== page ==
Cold Whimper, Not Big Bang

20Feb08

John Nathan

John Nathan will be speaking at Japan Society in New York City soon, promoting his new book. I found this old video featuring John Nathan on the Charlie Rose program. The video was from 2004, and celebrated the 150 year anniversary since Commodore Perry landed in Japan, forcing it open.

Ian Buruma appears with John Nathan at the end of the clip to discuss Japanese cultural and political developments. I found what they said just as insightful today as it was in 2003.

They talked about the increasing independence of Japan and the waning influence of the US politically, economically, and culturally in Japan. At the same time, they pointed to the increased popularity of Chinese and Korean economic cultural ties with Japan. This was something that was unthinkable in the immediate post-war period because of ideas of Japanese ethnic superiority, and the backward nature of those economies. For example, Korea was always thought of as an inferior, under-developed neighbor, but now Japanese tourists flock to South Korea, and Korean pop stars and TV dramas are famous in Japan.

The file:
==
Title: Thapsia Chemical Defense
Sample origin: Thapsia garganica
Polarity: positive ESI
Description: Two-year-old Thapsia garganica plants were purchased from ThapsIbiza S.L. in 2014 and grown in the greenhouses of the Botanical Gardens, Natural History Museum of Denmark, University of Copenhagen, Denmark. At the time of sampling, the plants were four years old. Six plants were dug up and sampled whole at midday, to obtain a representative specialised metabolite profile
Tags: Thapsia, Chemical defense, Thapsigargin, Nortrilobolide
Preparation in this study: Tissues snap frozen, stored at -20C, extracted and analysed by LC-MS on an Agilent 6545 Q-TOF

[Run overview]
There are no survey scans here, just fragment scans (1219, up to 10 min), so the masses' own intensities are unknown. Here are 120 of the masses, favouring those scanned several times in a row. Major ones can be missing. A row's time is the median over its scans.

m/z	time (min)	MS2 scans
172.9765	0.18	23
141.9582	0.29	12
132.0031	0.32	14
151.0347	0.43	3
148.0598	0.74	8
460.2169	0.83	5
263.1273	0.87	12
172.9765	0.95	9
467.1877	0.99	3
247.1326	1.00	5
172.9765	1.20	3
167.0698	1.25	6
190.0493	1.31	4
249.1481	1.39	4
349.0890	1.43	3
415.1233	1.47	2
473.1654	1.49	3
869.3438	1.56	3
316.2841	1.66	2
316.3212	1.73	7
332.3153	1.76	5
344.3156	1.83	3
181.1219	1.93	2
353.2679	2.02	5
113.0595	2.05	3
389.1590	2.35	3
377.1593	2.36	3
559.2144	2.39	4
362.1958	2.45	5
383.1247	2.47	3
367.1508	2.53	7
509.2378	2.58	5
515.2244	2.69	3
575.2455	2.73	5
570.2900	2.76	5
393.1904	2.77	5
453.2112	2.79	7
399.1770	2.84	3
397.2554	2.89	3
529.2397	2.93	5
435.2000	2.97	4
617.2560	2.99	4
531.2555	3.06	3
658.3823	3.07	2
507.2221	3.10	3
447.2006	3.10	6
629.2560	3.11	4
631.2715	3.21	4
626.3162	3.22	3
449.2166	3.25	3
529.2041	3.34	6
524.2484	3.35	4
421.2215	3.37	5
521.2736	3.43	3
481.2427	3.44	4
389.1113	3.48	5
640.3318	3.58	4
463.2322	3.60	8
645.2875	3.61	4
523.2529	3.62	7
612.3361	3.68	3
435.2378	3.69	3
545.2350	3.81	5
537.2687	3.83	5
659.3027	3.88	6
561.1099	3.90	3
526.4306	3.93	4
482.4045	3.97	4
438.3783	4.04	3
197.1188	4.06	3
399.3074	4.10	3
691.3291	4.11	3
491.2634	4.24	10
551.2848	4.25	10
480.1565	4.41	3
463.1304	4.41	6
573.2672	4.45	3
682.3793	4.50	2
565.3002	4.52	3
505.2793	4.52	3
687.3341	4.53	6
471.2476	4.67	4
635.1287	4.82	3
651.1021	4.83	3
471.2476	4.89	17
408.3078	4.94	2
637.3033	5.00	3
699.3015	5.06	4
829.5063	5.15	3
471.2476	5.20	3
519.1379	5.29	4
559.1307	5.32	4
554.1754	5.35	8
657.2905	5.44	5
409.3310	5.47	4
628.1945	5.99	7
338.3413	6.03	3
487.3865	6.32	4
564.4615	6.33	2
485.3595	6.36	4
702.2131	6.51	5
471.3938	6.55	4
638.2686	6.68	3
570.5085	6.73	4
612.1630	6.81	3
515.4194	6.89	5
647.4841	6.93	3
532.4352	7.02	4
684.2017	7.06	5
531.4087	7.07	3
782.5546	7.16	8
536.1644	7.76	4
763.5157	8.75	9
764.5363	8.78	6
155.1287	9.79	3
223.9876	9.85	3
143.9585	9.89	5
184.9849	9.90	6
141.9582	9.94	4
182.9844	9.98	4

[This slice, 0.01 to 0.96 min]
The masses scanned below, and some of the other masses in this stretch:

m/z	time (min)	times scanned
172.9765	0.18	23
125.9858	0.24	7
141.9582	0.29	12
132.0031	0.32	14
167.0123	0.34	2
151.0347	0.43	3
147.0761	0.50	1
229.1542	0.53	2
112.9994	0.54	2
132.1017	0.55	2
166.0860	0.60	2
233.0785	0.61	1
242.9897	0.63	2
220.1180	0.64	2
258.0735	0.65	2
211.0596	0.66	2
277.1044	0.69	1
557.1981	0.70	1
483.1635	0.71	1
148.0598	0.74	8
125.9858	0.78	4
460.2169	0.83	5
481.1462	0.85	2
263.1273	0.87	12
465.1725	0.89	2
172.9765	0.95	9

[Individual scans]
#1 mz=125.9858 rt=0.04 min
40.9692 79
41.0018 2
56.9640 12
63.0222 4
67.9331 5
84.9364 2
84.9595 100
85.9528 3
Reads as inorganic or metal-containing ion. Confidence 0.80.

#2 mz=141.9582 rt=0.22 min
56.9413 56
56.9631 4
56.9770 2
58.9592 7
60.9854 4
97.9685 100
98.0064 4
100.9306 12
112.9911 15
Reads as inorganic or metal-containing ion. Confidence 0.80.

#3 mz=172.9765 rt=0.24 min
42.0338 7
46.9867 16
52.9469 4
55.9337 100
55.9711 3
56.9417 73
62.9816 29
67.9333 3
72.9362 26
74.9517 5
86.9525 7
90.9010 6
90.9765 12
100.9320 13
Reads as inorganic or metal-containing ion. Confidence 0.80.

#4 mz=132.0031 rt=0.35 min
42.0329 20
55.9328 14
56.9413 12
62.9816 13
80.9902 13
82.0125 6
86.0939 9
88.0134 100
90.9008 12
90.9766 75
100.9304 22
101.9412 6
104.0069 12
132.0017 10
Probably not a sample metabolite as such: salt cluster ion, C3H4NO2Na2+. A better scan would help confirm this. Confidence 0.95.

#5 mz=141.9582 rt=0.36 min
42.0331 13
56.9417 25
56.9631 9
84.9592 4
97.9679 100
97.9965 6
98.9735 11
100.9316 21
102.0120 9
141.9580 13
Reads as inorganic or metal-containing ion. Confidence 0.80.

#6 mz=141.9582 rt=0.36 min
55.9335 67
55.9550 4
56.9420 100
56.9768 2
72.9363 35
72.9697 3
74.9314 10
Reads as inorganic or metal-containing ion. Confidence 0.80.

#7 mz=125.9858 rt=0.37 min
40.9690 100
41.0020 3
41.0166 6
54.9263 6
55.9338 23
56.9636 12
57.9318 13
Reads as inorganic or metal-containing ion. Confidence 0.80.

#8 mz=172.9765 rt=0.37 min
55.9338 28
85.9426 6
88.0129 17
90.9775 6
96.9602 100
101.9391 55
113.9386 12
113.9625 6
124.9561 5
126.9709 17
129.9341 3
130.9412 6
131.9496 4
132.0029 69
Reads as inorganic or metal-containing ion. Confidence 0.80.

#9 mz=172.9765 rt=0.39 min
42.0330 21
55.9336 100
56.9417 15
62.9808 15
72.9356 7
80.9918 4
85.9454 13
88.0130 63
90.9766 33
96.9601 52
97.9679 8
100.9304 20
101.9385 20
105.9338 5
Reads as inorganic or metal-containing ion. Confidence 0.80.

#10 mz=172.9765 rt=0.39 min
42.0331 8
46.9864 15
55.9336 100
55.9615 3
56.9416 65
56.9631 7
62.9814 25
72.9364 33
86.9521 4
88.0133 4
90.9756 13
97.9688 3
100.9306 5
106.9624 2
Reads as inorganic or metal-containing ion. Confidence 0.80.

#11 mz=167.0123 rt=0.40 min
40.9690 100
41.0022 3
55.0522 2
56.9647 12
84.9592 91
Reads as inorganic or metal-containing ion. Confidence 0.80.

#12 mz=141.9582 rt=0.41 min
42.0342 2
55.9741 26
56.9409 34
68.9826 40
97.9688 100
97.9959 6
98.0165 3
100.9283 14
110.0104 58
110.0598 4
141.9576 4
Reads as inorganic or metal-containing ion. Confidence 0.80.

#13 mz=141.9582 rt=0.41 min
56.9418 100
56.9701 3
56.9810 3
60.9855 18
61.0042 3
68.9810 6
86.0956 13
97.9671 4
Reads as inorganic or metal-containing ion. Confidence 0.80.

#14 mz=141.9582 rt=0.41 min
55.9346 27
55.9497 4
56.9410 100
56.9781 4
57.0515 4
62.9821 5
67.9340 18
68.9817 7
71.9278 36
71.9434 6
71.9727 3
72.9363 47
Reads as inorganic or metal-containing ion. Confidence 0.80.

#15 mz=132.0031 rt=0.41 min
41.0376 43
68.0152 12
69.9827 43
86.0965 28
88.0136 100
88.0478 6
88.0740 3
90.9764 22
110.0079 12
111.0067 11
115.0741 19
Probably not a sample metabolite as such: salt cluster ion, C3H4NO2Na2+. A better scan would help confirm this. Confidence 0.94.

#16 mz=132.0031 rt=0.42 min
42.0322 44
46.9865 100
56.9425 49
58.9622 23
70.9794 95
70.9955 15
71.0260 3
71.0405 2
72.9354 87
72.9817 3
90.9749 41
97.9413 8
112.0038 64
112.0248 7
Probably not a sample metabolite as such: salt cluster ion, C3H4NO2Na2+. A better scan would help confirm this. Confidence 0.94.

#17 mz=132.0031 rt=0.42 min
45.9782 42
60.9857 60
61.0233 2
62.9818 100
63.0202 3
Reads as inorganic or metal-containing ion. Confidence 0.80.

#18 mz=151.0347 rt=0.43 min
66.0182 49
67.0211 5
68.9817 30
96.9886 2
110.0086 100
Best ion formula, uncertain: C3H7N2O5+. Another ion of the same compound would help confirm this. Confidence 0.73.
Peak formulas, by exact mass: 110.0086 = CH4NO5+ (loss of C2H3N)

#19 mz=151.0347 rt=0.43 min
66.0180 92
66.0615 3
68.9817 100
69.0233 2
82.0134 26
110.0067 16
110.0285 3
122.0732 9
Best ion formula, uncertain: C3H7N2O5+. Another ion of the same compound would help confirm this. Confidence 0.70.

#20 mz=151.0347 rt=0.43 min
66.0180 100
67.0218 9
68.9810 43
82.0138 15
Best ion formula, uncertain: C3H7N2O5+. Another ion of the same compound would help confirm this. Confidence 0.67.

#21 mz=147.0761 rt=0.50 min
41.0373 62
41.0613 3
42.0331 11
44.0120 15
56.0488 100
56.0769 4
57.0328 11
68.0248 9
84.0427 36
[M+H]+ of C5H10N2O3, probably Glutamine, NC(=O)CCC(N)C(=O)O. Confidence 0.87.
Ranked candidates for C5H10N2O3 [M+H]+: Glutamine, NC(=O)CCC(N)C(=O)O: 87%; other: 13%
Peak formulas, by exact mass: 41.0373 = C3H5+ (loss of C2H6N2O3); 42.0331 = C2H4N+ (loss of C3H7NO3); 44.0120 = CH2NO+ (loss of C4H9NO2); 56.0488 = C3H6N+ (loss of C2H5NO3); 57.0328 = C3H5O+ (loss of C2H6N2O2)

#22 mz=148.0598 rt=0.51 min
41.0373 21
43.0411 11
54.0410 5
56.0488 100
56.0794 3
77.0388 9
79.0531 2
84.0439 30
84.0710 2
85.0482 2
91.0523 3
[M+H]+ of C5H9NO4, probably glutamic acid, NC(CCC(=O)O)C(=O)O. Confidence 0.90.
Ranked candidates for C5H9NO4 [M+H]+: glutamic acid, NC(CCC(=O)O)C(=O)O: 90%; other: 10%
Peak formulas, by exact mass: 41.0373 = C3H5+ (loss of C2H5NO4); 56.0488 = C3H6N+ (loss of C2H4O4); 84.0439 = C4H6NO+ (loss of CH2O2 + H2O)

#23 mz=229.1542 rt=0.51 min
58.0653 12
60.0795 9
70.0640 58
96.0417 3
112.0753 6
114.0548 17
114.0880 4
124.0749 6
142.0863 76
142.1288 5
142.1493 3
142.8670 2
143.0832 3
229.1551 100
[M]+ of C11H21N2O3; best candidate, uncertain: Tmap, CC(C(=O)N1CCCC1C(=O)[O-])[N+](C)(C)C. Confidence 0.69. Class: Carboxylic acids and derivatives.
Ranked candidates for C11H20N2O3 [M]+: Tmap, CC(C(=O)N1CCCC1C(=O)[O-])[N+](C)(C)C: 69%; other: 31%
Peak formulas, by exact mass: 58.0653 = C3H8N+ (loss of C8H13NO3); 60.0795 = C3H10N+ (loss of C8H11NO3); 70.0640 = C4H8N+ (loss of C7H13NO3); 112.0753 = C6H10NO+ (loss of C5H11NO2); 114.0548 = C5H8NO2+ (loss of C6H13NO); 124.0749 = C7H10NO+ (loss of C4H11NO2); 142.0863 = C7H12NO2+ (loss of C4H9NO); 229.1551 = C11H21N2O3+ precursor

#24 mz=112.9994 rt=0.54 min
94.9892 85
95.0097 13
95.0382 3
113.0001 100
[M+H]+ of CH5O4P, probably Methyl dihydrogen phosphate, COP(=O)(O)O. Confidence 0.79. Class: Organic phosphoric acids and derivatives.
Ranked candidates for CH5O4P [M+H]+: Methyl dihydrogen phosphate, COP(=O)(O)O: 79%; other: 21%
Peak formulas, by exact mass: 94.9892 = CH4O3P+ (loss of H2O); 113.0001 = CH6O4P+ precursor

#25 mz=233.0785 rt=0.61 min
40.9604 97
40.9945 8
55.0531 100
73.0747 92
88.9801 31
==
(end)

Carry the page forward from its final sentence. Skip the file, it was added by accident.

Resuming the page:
Japan is again rejoining the East Asian cultural sphere, after years and years of orientation towards the West. If trends continue, the US may in the future face increased competition for Japan’s economic, cultural, and political cooperation from others countries, and the US-Japan relationship may grow more distant and fractured.  Maybe we are seeing this already.  The very reforms which the US is prodding Japan to undertake, like Article 9 revision, and laws to allow for the deployment overseas of SDF forces, may actually work against the US in the long run.  It’s like letting the genie out of the bottle.  As Japan becomes more economically, politically, militarily, and culturally independent, the role of Japan as a trusted and guaranteed ally of the US may shift.

The day may come when US may longer be able to count on the automatic support of Japan for its policies.  What we are looking at is not the sudden collapse of a superpower like the Soviet Union, but instead a gradual weakening and sapping of US power in the region.  Not a big bang, but a cold whimper.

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One Response to “Cold Whimper, Not Big Bang”

  1. 1 Joel

    Ian Buruma is, hands down, the best writer about Japan. Period.
    I remember Helen Hopper raving about him, and now I understand why.

    I have personally come up with some euphemisms for Japan of late:

    Japan as a Limp Porn Star: Still some vitality but, not coming on the world’s face anymore.

    I am sure that won’t get me any Rhodes Scholarships anytime soon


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